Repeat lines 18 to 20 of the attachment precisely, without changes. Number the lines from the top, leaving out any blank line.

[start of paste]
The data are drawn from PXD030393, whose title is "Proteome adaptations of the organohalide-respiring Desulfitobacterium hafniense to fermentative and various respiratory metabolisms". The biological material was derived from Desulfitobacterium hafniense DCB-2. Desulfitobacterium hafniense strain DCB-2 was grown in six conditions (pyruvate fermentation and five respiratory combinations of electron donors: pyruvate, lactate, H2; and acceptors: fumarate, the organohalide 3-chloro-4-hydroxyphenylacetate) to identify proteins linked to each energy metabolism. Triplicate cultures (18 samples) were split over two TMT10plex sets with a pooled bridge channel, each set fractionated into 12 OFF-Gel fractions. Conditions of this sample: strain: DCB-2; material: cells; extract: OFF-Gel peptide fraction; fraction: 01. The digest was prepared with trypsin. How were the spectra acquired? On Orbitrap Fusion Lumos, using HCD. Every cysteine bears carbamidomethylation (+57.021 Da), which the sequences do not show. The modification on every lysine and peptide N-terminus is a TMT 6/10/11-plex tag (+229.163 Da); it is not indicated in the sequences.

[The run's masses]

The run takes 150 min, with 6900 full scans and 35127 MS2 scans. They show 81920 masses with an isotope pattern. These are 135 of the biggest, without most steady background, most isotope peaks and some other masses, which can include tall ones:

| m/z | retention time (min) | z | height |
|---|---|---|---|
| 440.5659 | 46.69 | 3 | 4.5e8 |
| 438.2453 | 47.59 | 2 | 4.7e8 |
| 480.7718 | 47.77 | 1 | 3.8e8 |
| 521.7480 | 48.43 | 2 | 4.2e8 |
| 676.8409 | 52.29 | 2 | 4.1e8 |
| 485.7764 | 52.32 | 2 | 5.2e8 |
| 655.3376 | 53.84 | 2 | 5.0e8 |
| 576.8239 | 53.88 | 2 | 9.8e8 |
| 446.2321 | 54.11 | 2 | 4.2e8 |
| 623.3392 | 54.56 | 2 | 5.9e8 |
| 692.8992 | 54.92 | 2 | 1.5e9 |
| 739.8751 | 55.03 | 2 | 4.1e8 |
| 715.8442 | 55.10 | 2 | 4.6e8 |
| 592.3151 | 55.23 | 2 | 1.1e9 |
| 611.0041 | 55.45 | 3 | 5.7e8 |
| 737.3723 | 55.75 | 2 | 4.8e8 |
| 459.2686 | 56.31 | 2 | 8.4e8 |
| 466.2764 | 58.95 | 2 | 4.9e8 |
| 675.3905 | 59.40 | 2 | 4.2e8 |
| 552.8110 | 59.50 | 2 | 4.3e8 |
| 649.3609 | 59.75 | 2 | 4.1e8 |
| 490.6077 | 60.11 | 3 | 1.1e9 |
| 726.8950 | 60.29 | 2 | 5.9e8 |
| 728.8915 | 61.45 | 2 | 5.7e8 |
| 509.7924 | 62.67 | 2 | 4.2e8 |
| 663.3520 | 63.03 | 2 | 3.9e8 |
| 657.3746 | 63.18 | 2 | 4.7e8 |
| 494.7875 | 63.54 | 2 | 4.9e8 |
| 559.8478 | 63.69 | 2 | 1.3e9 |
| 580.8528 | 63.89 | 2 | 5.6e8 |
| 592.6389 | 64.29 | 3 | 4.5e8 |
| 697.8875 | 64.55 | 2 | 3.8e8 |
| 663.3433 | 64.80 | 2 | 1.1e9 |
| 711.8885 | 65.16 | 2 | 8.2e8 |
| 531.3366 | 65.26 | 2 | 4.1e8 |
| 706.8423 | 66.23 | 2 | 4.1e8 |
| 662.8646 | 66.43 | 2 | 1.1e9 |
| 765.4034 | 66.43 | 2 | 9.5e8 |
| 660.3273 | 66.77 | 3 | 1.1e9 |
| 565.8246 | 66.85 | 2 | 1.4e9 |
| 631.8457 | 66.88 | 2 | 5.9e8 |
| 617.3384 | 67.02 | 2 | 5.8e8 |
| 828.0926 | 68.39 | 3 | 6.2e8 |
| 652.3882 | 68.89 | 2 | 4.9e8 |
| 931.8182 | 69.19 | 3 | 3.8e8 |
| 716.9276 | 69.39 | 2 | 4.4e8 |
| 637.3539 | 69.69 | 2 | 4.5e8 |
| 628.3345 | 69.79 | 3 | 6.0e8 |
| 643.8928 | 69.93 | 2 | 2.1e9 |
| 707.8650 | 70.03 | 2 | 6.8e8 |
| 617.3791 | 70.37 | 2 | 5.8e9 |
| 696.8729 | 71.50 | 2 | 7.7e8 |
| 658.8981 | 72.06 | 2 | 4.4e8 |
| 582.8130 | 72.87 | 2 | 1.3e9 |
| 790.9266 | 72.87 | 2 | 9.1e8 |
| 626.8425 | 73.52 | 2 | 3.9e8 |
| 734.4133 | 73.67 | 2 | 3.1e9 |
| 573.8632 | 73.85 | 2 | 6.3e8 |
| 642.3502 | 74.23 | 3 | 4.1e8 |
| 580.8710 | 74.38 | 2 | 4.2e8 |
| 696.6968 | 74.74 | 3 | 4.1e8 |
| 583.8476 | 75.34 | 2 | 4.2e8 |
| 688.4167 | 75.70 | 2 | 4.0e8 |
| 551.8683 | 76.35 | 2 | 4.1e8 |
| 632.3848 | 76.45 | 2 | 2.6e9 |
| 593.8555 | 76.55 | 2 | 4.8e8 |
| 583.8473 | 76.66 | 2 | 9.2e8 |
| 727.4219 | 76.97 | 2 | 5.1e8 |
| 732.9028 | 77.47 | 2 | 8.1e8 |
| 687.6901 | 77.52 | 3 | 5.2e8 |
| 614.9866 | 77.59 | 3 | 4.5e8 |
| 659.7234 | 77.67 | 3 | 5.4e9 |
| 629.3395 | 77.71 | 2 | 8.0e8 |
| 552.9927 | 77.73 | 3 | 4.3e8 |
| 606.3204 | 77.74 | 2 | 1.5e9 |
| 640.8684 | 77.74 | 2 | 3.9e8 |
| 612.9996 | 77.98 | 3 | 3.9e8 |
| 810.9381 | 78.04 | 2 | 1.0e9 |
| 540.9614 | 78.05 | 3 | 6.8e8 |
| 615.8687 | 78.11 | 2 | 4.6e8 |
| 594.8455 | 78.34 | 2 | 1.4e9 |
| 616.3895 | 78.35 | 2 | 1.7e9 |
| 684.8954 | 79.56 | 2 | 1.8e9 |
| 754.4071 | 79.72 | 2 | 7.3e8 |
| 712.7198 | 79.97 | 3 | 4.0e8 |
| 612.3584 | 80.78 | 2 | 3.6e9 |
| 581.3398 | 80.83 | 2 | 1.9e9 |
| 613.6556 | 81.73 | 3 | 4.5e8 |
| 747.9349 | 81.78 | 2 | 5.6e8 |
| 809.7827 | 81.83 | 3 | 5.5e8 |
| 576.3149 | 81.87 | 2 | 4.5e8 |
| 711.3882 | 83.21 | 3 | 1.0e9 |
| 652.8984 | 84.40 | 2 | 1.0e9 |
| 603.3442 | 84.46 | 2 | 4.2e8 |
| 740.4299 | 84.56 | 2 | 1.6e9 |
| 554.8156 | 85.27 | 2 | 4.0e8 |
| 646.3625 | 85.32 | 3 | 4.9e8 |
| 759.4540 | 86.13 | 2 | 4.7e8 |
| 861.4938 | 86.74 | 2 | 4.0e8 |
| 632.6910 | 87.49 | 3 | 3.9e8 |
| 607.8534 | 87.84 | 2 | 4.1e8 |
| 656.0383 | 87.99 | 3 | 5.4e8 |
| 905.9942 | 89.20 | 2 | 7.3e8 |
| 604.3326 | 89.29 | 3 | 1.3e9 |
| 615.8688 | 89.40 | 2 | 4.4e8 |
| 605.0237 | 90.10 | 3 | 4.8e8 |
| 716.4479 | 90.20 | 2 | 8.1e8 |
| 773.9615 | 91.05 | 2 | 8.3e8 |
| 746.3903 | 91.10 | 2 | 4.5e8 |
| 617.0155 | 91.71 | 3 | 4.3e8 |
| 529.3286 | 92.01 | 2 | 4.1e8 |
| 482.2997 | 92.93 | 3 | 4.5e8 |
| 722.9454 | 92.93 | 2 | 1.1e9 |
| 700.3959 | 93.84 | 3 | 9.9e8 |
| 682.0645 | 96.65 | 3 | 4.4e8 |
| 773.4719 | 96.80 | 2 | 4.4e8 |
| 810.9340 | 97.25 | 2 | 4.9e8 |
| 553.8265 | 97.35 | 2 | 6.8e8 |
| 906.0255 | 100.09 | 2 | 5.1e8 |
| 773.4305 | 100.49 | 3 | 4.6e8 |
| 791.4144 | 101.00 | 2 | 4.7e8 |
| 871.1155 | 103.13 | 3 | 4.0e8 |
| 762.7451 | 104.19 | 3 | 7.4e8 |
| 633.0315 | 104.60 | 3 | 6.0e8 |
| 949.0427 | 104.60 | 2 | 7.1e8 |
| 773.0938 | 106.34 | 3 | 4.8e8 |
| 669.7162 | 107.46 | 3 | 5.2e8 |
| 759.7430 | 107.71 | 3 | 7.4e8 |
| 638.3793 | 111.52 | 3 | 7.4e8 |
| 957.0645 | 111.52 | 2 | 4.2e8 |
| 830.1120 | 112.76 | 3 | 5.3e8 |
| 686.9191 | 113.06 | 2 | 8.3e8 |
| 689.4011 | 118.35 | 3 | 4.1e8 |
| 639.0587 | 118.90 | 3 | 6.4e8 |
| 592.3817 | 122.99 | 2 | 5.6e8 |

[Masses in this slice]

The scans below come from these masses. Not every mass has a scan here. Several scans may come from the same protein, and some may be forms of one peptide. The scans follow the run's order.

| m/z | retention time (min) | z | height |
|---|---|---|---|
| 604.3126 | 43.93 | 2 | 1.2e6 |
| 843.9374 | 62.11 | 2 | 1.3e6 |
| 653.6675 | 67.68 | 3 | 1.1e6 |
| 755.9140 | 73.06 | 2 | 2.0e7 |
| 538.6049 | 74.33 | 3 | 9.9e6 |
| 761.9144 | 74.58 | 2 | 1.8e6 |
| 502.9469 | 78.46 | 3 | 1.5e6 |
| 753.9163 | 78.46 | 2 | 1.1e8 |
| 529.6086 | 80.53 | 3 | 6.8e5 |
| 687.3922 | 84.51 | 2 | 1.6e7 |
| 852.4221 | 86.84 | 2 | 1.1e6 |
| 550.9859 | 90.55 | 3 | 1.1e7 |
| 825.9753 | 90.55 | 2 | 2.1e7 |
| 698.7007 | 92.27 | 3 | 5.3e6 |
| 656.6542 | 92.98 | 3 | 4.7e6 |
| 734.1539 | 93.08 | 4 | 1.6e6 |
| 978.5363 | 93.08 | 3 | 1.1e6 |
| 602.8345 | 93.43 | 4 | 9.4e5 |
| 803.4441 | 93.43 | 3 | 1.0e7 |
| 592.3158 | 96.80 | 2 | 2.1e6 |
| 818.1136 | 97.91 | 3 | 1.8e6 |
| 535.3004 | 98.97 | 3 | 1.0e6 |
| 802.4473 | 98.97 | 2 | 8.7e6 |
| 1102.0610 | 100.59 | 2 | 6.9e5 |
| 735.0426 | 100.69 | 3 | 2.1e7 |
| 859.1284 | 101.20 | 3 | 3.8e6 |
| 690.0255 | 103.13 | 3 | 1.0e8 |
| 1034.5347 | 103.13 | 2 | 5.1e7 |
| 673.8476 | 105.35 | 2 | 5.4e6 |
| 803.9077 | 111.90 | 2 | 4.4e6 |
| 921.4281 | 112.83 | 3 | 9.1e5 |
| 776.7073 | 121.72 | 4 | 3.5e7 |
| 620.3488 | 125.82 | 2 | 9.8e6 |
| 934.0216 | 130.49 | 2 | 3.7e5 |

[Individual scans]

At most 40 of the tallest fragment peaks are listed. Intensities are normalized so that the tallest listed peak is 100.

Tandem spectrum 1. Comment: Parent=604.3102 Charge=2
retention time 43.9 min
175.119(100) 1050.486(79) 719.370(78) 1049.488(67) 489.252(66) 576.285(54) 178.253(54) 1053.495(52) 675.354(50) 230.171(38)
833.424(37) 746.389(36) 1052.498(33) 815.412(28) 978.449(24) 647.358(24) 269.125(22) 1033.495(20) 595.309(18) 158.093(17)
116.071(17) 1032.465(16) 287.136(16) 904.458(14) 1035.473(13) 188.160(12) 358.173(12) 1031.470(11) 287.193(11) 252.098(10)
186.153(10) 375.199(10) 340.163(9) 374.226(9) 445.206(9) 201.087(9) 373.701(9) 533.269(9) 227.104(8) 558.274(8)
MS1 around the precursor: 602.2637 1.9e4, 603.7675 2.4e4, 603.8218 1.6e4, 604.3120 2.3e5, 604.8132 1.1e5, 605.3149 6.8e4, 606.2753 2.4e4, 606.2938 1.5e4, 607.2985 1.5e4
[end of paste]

| 715.8442 | 55.10 | 2 | 4.6e8 |
| 592.3151 | 55.23 | 2 | 1.1e9 |
| 611.0041 | 55.45 | 3 | 5.7e8 |